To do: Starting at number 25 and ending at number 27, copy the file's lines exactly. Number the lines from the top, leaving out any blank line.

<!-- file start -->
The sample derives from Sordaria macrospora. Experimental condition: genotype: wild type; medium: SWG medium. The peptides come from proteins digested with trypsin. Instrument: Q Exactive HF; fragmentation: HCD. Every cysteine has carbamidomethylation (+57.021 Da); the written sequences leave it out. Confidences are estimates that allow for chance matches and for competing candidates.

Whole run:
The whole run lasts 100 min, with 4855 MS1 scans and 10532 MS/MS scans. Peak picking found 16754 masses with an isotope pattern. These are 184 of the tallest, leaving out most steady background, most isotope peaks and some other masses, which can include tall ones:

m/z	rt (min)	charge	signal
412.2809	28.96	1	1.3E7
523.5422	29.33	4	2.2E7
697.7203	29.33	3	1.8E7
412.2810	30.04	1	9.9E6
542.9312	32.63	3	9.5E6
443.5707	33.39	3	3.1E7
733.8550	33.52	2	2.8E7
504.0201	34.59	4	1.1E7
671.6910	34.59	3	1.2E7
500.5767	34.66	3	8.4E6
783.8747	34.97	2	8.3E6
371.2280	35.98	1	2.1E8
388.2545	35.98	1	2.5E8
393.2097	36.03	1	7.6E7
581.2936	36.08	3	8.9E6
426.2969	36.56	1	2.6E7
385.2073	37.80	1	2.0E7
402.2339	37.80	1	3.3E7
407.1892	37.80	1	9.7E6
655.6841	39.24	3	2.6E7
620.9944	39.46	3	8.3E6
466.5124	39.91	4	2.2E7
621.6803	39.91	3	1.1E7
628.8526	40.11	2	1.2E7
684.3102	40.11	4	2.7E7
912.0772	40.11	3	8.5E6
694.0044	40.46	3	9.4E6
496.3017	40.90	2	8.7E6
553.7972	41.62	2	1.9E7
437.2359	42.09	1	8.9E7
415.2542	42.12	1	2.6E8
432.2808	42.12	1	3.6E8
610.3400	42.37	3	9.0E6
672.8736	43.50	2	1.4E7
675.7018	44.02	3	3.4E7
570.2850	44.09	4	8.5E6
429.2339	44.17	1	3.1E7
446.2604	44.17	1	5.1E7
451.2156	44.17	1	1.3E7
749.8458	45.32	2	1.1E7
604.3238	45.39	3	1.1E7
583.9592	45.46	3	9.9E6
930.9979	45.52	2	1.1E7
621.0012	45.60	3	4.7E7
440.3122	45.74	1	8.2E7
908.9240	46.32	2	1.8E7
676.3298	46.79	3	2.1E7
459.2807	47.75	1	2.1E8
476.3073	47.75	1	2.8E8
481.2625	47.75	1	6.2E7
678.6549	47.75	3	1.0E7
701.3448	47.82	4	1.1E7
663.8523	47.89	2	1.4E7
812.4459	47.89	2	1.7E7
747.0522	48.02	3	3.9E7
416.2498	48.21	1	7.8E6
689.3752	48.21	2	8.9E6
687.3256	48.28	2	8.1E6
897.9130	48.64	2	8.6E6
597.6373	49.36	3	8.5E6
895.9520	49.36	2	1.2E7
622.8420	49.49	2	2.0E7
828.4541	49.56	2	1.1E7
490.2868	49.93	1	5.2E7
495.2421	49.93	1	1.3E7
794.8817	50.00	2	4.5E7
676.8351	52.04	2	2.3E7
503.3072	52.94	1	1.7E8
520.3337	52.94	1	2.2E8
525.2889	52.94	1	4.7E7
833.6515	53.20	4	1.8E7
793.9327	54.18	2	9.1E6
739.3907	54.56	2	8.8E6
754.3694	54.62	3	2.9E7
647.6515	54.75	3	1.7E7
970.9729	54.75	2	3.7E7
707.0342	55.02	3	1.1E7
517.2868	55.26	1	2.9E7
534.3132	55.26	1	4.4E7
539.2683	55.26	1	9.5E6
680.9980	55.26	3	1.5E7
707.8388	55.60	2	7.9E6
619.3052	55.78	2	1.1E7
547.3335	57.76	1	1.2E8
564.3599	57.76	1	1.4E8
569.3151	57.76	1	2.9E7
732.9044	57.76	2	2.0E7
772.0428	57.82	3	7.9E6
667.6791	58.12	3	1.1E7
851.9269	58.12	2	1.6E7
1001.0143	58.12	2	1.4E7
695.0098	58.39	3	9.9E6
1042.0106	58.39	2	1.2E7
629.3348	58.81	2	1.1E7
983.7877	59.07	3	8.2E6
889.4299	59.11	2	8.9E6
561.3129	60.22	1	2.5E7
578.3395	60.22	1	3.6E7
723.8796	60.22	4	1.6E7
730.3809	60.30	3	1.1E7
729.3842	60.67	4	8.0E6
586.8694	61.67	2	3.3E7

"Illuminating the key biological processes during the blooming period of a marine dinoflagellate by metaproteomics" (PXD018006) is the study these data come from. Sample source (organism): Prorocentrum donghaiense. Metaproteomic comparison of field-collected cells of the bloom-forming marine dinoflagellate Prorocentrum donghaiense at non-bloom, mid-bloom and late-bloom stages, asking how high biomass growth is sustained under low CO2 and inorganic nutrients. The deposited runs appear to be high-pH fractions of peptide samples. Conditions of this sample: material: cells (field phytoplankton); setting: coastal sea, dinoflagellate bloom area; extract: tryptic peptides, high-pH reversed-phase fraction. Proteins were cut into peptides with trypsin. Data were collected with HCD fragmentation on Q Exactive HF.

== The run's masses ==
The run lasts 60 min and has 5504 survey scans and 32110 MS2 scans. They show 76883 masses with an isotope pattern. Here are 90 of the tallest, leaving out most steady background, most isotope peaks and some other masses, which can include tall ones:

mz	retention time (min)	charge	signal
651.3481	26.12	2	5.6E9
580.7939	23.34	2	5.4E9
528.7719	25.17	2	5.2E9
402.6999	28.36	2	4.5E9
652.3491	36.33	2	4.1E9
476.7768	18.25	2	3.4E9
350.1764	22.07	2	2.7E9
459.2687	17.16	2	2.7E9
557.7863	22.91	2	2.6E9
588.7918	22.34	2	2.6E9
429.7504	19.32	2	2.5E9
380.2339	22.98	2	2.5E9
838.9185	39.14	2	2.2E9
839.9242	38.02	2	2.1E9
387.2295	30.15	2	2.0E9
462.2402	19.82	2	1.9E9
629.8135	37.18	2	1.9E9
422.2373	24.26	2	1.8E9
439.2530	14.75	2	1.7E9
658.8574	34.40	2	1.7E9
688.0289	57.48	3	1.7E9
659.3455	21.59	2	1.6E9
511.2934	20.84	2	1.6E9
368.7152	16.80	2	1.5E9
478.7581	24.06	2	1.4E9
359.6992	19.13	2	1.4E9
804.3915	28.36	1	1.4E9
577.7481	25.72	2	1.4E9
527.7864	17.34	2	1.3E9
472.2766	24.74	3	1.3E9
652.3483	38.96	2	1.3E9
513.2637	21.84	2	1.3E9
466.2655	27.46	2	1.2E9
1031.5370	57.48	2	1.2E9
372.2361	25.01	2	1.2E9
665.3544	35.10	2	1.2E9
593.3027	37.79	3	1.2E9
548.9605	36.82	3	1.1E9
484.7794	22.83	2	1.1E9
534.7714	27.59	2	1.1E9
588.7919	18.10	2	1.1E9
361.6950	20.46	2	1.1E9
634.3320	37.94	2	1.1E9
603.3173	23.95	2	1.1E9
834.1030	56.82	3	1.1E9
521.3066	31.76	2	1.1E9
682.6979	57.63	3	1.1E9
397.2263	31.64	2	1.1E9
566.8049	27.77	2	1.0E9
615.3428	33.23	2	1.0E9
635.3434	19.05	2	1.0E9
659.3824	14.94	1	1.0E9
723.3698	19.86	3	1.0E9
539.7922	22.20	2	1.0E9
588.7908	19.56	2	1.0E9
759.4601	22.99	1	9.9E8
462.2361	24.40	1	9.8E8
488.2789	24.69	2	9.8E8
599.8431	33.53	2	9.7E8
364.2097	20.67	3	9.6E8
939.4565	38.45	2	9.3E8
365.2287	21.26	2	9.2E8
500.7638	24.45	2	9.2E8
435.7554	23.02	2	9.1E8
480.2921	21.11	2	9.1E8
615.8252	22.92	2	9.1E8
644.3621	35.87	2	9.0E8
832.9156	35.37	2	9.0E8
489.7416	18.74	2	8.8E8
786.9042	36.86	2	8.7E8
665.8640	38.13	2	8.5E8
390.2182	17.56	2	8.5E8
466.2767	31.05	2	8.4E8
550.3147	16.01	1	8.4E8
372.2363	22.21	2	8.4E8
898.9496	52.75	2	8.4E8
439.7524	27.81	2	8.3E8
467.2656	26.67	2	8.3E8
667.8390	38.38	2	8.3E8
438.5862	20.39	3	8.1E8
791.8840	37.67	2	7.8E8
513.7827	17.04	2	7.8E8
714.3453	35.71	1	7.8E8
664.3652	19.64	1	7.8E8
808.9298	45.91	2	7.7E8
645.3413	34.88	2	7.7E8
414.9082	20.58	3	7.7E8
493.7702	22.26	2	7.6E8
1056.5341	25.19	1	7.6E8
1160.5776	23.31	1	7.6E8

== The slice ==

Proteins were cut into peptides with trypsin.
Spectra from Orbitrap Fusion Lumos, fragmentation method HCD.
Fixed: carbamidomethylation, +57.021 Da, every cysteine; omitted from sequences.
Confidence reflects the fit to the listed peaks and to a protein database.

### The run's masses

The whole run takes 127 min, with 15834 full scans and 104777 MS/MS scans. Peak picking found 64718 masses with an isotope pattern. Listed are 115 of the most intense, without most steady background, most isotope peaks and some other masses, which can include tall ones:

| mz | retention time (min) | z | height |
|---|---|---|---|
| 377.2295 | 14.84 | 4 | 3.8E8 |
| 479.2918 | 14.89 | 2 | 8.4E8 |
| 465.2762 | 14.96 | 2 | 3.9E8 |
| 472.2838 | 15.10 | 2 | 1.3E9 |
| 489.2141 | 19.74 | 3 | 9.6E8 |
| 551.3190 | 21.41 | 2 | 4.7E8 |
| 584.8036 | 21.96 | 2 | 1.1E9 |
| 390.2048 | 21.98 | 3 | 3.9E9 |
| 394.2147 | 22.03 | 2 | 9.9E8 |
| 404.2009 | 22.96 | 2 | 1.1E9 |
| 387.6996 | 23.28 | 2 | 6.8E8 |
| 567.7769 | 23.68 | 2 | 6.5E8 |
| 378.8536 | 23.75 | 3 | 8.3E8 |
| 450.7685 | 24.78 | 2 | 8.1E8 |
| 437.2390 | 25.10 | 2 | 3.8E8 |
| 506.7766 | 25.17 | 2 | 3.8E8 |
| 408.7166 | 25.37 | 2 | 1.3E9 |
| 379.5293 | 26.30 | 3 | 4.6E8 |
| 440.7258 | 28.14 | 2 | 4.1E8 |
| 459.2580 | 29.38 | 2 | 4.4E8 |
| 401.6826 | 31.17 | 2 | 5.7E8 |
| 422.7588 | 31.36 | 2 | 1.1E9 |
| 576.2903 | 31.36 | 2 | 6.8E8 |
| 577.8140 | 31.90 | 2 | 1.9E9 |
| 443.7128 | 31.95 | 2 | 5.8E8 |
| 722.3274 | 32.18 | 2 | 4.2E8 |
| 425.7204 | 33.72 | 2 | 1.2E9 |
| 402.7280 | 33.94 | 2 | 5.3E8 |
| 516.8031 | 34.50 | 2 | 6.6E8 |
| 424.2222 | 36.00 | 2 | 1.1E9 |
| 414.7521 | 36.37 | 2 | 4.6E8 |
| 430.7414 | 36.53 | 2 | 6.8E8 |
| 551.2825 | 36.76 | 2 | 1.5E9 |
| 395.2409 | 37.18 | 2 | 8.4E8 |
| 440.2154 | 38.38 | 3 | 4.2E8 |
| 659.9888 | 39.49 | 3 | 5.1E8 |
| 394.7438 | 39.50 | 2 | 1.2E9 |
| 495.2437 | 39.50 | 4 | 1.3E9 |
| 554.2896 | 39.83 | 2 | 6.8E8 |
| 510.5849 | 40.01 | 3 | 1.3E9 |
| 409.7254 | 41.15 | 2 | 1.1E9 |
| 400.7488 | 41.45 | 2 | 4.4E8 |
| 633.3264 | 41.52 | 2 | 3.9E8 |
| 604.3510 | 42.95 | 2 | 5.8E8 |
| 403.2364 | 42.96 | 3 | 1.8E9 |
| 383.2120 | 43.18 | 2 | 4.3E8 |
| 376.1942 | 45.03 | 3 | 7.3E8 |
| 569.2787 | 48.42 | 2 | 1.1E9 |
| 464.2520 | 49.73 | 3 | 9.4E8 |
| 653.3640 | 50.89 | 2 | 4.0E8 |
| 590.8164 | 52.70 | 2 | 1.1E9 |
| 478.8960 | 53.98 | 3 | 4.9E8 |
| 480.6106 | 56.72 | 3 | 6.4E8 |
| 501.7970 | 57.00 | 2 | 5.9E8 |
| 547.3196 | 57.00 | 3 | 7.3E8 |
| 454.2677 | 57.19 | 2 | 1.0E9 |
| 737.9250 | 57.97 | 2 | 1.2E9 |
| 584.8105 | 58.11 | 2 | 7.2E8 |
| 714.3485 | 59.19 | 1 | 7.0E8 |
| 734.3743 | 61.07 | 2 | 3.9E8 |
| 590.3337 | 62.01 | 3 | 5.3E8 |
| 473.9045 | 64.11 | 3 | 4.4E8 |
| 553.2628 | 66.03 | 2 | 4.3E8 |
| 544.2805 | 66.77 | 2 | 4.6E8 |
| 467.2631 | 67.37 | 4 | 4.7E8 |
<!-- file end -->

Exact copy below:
620.9944	39.46	3	8.3E6
466.5124	39.91	4	2.2E7
621.6803	39.91	3	1.1E7